Ivan Generalic is now heralded as the original driving force behind Yugoslavian naïve or outsider art. He was born in the small town of Hlebine in 1914, where he also attended the local primary school until he was deemed old enough to work as a cowherd and a peasant farmer. Ever since his earliest memory, Generalic would draw with whatever materials he had available, whether it was a freshly painted gate he adorned with chalk, a patch of earth he engraved with a sharp stick or the drawing block and pencil he took to carrying around with him. When the other cowherds would take a break for a nap or a bite to eat, Generalic would retrieve his drawing materials and record the life of peasants without romanticizing the hard work and the apparent exploitation.
He claimed that initially his neighbours did not think much of his work because it did not fulfill their notion of what art ‘should’ be. However, since Generalic drew for his own personal fulfilment and not for critcal acclaim, he continued to record his vision of the lives lived around him. Acclaim did follow, although it was first voiced in the more urban centre of Zagreb rather than from the locus of his inspiration. In 1953 Generalic moved with his first wife, Anka Kolarek, to Paris, where he worked and exhibited for two months. Although this move increased his exposure to a variety of art and experiences, and did inform his work, he never lost his own manner of painting and he continued to depict his own ideology and peasant values.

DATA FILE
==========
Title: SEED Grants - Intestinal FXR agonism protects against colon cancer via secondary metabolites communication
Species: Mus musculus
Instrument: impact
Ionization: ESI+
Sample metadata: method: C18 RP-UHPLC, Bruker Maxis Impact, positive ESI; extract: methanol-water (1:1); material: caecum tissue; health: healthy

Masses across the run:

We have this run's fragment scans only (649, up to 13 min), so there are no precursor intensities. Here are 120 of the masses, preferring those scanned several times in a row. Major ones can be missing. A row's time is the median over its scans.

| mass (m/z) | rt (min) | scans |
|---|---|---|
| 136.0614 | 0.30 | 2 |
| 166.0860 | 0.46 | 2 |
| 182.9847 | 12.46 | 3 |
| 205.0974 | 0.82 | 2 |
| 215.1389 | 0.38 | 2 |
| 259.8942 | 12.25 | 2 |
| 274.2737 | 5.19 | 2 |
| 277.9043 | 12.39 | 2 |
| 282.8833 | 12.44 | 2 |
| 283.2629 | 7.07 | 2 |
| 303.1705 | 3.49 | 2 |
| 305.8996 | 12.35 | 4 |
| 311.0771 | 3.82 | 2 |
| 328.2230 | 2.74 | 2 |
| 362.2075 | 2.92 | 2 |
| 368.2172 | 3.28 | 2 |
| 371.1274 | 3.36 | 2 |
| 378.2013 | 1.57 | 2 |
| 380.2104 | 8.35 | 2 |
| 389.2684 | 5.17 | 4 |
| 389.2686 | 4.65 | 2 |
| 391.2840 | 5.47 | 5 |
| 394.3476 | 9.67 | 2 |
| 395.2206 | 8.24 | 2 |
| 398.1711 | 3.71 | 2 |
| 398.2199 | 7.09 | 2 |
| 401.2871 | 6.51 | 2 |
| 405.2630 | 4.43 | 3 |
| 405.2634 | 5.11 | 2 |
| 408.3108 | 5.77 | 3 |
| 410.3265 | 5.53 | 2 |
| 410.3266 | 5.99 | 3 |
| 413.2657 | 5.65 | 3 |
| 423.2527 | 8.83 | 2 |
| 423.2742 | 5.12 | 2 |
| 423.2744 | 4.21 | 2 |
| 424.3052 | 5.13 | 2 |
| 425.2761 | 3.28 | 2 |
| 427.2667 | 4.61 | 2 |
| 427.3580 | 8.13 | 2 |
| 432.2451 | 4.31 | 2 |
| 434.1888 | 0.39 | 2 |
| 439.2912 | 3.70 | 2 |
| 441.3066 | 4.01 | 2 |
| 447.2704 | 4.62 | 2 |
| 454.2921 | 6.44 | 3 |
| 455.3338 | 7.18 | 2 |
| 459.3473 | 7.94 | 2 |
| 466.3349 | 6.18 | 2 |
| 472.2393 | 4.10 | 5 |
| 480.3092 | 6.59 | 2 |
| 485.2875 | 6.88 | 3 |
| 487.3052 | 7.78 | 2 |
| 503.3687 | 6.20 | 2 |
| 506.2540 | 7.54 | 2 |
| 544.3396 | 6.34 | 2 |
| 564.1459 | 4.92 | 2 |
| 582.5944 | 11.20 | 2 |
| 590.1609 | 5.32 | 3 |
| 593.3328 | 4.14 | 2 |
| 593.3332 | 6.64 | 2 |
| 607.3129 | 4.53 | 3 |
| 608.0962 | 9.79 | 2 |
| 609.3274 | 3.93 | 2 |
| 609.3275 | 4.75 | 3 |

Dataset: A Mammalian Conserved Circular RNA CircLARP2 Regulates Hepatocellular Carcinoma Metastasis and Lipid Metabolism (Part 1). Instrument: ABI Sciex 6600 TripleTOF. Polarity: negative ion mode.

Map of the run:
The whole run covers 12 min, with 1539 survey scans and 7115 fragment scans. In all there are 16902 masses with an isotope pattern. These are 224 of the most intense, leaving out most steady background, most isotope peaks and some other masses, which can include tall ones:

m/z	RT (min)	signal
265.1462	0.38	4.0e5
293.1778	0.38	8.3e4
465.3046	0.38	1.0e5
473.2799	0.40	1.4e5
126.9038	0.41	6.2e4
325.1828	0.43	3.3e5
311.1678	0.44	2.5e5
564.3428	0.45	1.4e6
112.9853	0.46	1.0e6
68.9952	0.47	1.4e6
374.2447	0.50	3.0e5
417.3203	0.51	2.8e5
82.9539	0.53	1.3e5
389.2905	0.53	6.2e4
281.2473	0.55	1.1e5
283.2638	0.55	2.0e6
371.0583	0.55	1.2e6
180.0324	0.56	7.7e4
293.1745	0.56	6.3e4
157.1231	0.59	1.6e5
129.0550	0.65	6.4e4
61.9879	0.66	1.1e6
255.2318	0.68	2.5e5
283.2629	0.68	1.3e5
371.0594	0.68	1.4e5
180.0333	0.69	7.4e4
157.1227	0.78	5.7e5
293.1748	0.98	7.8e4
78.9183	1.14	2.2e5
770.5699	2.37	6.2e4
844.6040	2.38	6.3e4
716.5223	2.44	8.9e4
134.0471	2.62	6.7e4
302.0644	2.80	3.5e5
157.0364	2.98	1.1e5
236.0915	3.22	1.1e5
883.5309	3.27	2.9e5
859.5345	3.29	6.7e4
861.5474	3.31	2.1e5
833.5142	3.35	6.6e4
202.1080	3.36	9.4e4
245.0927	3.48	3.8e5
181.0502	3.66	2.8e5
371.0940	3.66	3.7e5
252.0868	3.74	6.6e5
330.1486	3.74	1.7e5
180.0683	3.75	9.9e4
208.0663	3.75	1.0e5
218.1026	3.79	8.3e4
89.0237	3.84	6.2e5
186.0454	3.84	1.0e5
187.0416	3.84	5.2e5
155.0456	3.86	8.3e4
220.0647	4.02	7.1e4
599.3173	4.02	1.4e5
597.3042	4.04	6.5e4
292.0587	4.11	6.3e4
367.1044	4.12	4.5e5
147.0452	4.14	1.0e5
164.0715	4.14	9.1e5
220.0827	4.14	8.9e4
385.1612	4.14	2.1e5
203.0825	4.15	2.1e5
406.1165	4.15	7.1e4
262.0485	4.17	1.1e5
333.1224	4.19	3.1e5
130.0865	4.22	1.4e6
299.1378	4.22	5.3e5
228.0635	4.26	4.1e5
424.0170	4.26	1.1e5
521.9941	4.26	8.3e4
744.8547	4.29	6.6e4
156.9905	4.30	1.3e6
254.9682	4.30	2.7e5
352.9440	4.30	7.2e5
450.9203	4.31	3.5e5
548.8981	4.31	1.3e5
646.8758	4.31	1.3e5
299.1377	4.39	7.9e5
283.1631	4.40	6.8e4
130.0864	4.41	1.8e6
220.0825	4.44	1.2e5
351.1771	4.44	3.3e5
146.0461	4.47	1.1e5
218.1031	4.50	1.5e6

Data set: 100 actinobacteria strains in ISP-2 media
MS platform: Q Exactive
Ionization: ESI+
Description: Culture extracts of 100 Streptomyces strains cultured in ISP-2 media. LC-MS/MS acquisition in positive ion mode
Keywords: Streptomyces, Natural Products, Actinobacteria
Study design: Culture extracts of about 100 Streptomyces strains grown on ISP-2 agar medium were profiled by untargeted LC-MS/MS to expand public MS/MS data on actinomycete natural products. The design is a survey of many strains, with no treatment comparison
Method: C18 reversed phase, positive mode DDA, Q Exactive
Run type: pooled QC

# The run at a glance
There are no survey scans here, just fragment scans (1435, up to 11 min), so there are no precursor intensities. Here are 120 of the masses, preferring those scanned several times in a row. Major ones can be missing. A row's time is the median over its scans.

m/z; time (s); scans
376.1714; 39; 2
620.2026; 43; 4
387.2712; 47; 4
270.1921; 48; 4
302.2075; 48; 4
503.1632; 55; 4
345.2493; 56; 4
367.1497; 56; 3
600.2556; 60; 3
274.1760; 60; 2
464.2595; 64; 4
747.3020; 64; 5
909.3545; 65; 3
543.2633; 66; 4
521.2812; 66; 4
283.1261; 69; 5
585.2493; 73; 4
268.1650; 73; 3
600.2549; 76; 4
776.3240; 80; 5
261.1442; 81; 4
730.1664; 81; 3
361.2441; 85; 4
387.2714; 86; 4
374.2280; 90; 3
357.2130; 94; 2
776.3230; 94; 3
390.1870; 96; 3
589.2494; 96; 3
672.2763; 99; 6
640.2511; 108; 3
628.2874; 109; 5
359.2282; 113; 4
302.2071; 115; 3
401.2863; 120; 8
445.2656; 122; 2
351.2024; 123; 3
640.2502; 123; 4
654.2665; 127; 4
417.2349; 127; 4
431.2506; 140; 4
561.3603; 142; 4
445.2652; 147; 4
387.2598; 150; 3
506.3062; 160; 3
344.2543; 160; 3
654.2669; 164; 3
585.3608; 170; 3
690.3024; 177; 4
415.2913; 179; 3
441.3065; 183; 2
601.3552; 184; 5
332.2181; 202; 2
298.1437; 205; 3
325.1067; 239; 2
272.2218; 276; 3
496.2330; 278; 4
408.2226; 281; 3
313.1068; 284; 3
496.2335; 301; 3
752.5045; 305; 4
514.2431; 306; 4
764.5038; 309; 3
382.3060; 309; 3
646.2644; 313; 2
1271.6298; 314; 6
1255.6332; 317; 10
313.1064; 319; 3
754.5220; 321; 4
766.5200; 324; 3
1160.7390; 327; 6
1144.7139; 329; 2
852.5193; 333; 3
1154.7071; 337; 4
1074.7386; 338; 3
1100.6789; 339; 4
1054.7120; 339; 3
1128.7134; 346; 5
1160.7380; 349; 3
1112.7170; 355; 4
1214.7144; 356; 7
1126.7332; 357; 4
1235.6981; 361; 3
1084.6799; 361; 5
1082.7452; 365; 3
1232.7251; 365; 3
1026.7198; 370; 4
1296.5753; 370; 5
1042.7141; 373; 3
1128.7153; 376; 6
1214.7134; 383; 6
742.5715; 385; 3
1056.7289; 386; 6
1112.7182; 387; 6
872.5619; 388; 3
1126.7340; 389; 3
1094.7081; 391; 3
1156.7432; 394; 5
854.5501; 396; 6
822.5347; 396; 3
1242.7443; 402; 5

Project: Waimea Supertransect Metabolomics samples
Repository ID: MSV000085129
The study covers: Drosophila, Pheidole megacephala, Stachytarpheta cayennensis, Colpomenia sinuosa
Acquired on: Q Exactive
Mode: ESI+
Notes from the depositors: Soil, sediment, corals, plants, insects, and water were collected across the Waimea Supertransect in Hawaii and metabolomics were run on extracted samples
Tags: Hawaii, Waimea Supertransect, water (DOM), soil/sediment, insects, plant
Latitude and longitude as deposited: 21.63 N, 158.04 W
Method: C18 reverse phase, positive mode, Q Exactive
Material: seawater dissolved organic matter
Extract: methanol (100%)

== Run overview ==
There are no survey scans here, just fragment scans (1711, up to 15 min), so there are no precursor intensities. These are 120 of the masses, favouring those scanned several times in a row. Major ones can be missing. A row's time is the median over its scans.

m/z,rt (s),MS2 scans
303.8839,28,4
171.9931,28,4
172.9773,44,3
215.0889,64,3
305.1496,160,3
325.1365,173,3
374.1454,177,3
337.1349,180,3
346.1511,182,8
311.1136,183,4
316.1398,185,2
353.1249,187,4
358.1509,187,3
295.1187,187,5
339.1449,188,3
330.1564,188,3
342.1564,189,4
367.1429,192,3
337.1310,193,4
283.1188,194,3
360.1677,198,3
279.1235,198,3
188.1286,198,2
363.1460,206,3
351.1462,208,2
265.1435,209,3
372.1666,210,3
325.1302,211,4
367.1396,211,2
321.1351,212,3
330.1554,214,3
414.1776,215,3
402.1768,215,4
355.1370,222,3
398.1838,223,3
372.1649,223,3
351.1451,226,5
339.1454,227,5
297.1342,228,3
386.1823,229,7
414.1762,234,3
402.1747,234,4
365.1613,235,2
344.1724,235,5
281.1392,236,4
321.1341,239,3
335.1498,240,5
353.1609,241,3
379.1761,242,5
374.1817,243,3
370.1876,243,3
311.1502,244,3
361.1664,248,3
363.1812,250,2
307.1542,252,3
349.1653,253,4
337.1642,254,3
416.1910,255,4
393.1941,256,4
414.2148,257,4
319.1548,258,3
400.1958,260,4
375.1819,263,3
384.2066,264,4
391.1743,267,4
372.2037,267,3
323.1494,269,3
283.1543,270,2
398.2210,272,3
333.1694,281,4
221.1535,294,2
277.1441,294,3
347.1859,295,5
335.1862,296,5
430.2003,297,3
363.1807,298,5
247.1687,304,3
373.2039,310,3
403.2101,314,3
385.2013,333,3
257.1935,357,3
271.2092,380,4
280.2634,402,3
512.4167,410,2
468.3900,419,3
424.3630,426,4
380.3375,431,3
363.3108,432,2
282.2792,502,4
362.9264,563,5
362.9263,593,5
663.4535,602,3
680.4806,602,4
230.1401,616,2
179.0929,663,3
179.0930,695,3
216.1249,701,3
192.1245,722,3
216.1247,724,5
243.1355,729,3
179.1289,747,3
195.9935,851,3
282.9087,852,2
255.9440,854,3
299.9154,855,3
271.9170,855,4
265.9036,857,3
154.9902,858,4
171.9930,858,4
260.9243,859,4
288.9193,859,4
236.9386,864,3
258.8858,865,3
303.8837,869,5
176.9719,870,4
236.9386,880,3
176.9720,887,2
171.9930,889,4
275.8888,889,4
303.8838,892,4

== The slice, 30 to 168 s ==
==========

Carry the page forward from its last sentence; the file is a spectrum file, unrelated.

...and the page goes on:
When Anka died in 1975, Generalic moved to Sigetec, another village close to Hlebrine, where he married for a second time. He continued to paint and enjoyed offering guidance to younger artists, such as Dragan Gazi, of the same region. In 1992 Generalic died, leaving behind an inspired art movement.